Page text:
In the last few years, research to say that the gut does much more than just digest has been stacking up. We know that what we know about the gut flora – the microbiome – is only scratching the surface so far, more research is being carried out as we speak and new papers on the subject are published every week. Gut bacteria affect whether we are healthy or sick, slim or overweight, and it is more and more looking like they even have a say in who we are: The right bacteria may make us smarter, happier and more content, the wrong ones sad, depressed and anxious.
People’s wisdom has known about the connection between the gut and brain for a long time. We get a ‘gut feeling’ that something isn’t right. When we’re in love, we feel ‘butterflies in the stomach’, when we are scared we say that we are ‘shi**ing ourselves’ or are ‘sick to our stomach’. Fear of an exam, an interview or a performance can ruin our appetite and make our stomachs feel clenched. We are using our gut brain’s intelligence every day and call it intuition. Something we are less aware of is the fact that the gut might also be responsible for depression and anxiety or affect our resilience to stress. While for a long time conditions such as ADHD and autism were a mystery, we now know that at least part of the problem is rooted in the gut. Many IBS (irritable bowel syndrome) patients suffer not just from digestive problems, but also experience depression and doctors have noticed that sometimes antidepressants settle these patients’ guts or – the other way around – when their gut health improves their depression subsides. What’s more, serious brain diseases such as Alzheimer’s, Parkinson’s or multiple sclerosis (MS) seem to have a gut connection, too, and this opens up a whole new perspective on the treatment and management of those conditions. Researchers now know that our mood and even intelligence is much more affected by the health of our gut and the state of our microbiome than previously thought.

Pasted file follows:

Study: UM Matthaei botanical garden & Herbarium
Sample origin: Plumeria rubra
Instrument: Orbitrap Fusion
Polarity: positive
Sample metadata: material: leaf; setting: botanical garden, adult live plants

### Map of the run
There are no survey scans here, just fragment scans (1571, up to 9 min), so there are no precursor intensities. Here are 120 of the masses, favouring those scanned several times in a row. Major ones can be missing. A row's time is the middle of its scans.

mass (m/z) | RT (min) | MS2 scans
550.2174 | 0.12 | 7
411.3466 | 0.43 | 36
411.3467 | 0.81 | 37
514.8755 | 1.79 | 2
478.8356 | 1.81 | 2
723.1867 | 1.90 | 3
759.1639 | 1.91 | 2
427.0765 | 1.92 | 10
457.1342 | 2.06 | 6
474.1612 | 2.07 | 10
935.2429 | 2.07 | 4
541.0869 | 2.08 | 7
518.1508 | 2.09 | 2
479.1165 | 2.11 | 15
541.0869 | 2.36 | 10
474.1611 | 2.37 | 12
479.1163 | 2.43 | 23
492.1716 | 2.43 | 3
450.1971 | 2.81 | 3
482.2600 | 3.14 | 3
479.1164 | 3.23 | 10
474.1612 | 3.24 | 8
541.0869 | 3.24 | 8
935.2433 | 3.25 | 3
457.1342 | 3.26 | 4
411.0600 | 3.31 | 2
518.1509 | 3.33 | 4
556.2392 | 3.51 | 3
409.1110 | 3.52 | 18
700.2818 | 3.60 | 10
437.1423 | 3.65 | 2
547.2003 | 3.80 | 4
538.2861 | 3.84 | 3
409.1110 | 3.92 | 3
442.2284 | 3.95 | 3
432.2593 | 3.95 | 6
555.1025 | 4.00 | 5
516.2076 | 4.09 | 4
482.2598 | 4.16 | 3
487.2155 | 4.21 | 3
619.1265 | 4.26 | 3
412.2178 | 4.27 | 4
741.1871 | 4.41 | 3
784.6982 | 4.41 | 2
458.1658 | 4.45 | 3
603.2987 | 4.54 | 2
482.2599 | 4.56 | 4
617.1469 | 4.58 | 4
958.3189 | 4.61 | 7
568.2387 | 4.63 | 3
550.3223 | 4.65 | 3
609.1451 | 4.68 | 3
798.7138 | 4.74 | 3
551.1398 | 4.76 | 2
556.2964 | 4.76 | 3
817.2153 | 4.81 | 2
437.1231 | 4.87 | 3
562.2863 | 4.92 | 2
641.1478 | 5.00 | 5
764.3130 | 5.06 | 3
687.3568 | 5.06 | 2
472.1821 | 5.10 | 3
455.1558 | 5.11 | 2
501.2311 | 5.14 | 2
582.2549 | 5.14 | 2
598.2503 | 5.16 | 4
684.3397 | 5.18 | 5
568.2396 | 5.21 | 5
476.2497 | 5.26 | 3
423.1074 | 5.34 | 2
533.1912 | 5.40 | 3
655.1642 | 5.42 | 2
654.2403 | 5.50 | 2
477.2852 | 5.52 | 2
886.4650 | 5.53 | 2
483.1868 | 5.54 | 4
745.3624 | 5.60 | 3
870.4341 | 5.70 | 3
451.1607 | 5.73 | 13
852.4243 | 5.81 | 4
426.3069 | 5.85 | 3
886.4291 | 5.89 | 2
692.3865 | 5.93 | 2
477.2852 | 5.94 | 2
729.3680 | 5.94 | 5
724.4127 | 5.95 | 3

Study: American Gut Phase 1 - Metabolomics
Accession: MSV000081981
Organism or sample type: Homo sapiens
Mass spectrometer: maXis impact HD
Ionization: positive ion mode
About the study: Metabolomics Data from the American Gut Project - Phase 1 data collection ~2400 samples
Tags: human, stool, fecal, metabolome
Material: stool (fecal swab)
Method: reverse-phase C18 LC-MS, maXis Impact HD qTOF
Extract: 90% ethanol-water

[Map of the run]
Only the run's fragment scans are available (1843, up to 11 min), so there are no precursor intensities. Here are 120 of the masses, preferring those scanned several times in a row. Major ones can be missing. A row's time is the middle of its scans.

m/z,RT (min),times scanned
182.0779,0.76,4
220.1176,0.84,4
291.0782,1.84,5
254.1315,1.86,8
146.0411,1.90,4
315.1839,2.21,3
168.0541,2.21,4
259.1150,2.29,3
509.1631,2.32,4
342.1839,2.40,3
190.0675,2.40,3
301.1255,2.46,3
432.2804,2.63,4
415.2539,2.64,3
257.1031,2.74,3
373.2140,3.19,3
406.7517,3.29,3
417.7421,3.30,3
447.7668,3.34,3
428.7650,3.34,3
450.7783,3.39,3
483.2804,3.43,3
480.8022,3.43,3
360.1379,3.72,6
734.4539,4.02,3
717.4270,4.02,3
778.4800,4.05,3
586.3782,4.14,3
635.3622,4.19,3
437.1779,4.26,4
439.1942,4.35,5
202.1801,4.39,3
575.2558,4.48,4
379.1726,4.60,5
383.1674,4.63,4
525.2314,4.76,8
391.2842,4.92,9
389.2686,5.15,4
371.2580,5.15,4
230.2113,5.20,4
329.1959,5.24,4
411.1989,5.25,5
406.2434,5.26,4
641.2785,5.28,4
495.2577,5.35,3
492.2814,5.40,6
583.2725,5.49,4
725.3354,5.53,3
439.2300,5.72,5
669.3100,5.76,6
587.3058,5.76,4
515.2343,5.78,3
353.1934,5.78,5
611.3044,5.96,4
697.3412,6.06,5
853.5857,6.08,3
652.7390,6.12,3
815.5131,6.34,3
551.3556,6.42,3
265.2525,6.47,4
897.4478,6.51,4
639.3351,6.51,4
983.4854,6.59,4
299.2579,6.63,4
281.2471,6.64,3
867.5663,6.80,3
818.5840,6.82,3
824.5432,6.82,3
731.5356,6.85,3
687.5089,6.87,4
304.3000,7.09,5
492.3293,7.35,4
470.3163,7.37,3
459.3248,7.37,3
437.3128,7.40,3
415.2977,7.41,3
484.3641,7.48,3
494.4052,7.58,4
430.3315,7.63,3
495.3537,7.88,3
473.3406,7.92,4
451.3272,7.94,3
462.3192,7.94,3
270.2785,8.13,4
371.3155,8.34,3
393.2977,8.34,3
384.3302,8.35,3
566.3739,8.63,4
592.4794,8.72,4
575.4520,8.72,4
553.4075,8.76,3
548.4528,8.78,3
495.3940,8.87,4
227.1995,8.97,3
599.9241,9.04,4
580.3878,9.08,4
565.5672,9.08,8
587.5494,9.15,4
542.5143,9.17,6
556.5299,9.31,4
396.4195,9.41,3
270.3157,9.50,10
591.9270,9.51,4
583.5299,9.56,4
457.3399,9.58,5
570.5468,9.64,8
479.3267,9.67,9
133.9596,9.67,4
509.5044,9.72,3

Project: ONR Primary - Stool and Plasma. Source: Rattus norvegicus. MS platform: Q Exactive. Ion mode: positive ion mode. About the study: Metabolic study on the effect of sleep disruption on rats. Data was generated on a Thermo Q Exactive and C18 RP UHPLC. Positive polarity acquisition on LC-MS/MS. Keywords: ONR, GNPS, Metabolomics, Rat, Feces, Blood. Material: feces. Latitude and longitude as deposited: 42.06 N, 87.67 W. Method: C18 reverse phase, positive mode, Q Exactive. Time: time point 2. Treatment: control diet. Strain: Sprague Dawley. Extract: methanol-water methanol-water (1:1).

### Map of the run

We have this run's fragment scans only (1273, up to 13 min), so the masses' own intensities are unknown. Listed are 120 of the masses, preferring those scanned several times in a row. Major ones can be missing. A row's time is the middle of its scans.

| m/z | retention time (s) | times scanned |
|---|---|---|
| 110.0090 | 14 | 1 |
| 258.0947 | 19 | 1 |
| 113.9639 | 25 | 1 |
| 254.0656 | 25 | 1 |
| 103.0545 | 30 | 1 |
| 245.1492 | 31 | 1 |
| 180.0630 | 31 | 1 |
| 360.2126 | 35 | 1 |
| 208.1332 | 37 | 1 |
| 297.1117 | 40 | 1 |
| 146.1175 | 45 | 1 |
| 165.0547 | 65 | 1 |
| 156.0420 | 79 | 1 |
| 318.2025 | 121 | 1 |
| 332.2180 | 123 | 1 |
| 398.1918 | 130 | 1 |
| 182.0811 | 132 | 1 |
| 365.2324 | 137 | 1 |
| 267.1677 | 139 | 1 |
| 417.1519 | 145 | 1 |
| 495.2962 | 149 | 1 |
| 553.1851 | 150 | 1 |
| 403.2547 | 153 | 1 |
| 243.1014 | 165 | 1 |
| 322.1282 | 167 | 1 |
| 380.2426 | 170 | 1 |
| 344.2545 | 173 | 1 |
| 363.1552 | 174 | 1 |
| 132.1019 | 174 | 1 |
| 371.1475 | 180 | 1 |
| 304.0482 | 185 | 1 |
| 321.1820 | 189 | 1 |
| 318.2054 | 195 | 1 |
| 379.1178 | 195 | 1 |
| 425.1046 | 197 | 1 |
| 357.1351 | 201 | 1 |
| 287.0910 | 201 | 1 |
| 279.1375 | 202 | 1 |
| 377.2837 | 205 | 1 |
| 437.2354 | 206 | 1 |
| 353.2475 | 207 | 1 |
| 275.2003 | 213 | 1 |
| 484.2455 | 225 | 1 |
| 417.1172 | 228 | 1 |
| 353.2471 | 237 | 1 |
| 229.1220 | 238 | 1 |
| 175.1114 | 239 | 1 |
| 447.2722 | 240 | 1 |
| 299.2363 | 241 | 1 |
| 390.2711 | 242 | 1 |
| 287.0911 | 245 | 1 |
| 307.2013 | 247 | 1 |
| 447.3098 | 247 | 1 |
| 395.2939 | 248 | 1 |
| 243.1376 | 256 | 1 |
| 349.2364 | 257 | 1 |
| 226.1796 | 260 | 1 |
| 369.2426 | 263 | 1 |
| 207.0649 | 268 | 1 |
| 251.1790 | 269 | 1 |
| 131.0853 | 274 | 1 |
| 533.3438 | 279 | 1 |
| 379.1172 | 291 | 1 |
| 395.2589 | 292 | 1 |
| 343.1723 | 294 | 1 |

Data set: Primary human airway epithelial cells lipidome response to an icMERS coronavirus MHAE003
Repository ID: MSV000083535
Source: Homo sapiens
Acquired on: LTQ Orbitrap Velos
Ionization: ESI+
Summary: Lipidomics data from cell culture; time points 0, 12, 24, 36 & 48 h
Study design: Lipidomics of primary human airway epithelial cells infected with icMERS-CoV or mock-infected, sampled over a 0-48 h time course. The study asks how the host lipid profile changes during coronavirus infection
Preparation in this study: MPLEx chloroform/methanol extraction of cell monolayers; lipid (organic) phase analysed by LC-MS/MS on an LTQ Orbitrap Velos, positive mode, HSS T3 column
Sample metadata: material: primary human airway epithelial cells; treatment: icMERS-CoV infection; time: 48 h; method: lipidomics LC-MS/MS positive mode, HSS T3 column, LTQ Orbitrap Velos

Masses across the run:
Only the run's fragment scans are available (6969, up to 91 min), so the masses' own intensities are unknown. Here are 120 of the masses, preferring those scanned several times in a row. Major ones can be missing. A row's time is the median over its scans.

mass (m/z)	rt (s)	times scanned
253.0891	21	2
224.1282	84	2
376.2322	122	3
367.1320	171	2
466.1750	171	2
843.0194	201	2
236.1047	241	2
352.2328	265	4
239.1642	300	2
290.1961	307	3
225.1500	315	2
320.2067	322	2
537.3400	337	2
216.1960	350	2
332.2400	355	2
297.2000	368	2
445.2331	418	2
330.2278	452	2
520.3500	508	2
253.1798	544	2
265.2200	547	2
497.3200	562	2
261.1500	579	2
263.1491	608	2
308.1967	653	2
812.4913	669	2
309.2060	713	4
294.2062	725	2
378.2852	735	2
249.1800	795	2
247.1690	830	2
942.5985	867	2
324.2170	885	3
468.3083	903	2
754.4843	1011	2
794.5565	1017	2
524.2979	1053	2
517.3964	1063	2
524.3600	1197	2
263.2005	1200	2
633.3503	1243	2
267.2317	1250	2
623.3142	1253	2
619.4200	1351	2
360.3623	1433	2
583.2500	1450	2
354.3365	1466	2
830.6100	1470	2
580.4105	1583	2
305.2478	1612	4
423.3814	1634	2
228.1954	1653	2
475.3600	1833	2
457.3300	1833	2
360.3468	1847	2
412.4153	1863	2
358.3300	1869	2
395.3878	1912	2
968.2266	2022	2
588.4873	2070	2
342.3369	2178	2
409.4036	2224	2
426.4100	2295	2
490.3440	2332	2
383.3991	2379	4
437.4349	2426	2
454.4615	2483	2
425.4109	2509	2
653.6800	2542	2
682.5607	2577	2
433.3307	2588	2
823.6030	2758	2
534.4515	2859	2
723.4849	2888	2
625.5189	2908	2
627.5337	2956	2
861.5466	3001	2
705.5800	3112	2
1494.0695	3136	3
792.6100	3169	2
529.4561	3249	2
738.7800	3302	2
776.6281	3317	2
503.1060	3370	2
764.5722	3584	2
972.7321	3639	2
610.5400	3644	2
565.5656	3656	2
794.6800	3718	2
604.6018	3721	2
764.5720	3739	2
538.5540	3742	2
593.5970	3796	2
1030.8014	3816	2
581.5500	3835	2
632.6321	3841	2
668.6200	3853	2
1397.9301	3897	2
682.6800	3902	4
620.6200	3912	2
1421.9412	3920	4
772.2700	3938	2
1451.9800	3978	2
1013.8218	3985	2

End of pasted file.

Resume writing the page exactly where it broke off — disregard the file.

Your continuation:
The gut and brain are connected in at least three different ways:
- The direct link between brain and gut: the vagus nerve
- Immune cells that were ‘trained’ in the gut travel to the brain via the blood stream. They act as mediators between the brain and the gut flora.
- Chemical messengers made by gut bacteria can make us feel anxious.
Many experts now refer to the gut as “the second brain” and while you wouldn’t think it to look at them: the two have a lot in common. For starters, the nerve cells of both gut and brain develop from the same tissue: during early pregnancy, part of the tissue that is going to turn into nerve cells moves to the head to become the brain, another part moves to the tummy to turn into the gut. Just like brain cells, gut nerve cells are support by glial cells.
The brain is protected by the blood-brain-barrier, a membrane that stops toxins, microbes or food allergens from entering the brain. Experiments with mice have shown that a healthy blood-brain-barrier depends on a healthy gut flora.
Just like our skin, the gut is in touch with the outside world, because – think about it – nothing is really inside our body until we have absorbed it! Bacteria, moulds, yeasts, toxins, parasites and allergens may enter the gut through our mouths, but for many of them the journey ends right there: stomach acid is the first obstacle, and what gets through there will next encounter gut immune cells and good bacteria. Gut defences protect our body and the brain from intruders and, moreover, the gut lets the brain know what’s going on. Only on a need-to-know basis though, it won’t bother the brain with everything that’s happening down below.
The gut is not called “the second brain” for nothing: It can even make its own decisions, without involving the brain. It does its job without instruction from the brain, can process a lot of information by itself and communicates with the body and brain. The gut is the only organ in our body that does not require regulation from the brain.
Bearing all this in mind, it is little wonder that gut health means brain health.